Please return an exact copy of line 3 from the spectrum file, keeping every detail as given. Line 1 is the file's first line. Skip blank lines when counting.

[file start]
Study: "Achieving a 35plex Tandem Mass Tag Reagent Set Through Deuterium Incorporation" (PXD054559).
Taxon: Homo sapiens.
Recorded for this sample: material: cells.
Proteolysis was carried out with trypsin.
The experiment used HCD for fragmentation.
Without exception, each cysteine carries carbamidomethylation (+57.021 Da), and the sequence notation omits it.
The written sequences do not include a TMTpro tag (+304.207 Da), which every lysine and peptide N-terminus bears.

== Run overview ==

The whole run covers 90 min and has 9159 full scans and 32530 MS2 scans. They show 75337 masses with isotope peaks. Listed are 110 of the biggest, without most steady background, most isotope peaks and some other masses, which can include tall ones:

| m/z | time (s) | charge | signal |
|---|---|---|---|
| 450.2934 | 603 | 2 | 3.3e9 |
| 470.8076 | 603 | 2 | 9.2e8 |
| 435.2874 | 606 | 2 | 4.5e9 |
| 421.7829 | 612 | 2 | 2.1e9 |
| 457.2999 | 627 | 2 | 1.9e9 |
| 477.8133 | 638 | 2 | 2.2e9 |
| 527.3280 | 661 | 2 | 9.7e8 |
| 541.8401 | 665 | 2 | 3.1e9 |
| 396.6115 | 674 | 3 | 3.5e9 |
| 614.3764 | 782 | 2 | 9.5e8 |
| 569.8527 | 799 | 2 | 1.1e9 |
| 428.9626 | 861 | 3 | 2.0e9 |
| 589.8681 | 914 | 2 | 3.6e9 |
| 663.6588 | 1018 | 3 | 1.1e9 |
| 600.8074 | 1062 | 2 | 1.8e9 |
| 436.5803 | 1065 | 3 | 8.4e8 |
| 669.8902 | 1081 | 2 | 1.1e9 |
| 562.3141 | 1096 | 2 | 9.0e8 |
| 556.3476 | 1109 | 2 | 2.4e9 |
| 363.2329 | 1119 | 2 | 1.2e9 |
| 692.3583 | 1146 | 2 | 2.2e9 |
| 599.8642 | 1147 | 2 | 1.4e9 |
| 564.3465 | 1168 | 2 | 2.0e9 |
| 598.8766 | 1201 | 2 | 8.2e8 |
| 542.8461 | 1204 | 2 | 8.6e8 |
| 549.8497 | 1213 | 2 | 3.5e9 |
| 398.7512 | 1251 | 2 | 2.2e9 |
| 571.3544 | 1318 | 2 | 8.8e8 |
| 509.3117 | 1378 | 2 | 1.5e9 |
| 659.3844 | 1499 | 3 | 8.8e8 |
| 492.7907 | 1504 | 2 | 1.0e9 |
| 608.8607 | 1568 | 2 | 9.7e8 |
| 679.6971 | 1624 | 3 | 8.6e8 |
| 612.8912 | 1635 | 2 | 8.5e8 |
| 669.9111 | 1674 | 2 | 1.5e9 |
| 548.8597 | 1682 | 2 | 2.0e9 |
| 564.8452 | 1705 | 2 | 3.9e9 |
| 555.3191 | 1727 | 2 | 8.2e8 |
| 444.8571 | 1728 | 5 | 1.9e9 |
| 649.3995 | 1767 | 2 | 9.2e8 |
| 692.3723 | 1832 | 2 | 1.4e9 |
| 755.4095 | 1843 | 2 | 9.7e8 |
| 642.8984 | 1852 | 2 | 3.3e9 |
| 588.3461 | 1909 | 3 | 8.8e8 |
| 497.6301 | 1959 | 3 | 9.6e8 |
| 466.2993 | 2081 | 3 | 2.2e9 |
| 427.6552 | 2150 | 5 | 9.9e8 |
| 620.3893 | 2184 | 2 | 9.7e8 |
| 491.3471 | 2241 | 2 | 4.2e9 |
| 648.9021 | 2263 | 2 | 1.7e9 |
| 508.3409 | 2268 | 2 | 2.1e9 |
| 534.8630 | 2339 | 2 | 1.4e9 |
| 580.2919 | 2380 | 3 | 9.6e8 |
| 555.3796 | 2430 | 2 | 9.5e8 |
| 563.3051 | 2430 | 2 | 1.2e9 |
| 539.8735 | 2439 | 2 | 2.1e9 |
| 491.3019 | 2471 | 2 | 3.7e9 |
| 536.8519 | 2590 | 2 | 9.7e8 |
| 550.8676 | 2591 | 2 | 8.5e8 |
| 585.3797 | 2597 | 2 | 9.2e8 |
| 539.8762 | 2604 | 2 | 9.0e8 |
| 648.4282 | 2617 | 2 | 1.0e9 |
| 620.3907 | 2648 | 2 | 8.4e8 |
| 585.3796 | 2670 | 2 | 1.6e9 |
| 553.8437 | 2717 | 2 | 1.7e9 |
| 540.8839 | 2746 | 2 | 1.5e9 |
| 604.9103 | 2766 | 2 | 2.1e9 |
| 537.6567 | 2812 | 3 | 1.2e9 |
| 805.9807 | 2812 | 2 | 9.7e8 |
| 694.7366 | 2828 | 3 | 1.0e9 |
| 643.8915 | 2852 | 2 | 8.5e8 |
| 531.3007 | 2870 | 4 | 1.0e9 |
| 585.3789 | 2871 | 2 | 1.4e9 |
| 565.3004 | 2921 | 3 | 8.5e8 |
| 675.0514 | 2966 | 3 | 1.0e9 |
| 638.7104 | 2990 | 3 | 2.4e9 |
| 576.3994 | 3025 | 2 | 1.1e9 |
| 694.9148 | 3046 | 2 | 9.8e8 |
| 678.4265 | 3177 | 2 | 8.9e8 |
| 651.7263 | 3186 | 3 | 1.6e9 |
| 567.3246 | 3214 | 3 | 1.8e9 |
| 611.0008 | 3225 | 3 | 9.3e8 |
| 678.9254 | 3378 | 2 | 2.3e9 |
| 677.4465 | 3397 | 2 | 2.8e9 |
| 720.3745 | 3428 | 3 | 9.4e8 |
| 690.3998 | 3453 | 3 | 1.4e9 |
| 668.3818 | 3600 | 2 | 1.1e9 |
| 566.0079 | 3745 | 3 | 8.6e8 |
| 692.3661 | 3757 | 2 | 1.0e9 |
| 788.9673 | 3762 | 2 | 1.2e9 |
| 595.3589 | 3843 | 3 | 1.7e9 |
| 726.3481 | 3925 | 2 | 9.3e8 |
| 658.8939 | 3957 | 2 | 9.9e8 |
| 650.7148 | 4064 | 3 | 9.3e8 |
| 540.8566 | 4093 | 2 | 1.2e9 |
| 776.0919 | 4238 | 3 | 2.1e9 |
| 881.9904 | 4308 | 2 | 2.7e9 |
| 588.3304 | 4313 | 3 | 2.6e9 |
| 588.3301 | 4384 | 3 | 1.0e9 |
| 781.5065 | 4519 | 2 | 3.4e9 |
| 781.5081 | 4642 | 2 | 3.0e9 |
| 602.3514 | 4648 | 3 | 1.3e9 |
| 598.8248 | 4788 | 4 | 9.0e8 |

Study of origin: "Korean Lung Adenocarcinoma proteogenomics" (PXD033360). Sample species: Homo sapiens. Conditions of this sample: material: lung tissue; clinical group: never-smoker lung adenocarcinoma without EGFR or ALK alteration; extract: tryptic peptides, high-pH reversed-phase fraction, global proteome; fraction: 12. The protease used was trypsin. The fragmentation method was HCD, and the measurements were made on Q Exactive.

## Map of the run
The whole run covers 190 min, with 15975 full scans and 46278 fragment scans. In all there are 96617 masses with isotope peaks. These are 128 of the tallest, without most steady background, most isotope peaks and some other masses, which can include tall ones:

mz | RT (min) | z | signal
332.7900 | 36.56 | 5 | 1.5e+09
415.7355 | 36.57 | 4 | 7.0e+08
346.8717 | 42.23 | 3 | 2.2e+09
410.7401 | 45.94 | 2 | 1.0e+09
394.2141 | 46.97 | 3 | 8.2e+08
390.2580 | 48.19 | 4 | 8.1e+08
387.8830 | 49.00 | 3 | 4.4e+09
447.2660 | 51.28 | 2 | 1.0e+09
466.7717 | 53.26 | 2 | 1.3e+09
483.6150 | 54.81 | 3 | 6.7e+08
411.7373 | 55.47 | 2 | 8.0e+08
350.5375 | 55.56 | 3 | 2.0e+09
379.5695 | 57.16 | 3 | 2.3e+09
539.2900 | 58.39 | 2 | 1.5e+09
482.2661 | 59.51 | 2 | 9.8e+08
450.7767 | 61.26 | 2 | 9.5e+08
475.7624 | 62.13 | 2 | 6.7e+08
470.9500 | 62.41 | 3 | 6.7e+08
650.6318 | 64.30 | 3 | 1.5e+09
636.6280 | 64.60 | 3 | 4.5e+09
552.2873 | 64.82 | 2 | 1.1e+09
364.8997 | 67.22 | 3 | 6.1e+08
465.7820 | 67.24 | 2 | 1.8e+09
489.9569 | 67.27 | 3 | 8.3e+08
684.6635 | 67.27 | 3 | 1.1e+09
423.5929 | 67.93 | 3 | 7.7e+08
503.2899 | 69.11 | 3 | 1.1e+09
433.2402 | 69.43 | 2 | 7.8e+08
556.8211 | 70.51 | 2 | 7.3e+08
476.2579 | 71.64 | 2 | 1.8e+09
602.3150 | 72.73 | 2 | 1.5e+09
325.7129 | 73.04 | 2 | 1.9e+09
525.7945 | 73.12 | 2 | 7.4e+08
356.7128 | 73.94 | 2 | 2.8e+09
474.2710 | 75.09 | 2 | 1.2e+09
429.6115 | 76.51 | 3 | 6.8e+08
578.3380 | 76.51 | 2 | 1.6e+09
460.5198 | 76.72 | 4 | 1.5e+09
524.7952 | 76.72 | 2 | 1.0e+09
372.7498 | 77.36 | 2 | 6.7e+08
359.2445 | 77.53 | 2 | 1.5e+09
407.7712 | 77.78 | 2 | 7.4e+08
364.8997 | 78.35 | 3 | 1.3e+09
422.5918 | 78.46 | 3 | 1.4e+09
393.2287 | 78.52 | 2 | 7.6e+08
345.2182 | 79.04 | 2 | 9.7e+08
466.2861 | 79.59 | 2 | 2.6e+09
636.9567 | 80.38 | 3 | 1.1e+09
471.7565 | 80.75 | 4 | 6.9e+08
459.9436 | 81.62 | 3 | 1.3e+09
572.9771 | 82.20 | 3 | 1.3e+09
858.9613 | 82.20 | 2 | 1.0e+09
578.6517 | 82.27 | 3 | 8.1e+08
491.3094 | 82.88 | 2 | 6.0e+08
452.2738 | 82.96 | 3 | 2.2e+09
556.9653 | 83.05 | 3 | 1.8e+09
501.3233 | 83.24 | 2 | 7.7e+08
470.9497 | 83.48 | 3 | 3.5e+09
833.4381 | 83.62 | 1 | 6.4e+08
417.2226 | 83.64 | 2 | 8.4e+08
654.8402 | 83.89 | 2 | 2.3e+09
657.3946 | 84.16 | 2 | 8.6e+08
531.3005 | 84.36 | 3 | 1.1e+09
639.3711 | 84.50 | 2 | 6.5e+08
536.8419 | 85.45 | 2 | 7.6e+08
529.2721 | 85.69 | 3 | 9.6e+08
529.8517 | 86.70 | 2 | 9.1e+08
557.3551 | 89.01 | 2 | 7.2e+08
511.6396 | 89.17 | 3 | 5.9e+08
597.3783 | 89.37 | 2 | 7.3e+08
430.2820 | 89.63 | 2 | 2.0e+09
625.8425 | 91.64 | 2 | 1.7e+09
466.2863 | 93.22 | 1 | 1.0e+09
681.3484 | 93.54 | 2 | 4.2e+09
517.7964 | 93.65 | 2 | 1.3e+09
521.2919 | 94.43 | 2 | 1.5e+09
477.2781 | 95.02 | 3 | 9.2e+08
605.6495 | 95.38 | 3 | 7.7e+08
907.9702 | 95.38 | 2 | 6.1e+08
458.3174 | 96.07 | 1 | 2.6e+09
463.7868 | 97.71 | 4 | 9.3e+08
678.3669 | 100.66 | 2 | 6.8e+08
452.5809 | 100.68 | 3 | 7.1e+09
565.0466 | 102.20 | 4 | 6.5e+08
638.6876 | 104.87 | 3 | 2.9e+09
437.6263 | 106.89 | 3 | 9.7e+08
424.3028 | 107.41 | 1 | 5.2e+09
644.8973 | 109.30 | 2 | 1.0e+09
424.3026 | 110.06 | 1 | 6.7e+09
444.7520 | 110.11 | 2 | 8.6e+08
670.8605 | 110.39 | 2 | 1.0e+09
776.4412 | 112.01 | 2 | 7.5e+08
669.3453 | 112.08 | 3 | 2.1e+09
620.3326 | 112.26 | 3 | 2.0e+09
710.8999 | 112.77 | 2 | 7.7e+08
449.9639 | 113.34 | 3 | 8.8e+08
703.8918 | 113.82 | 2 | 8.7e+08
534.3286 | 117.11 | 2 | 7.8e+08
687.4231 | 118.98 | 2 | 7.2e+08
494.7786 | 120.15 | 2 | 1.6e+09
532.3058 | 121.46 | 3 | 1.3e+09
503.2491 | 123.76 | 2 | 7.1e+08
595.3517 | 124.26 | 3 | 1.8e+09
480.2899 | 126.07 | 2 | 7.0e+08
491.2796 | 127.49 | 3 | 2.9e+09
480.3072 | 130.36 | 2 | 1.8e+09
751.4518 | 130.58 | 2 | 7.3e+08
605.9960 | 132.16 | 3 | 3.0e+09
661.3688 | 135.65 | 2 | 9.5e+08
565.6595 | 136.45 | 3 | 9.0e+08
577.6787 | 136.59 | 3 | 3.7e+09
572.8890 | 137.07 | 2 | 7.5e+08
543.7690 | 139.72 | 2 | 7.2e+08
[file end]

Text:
Recorded for this sample: material: cells.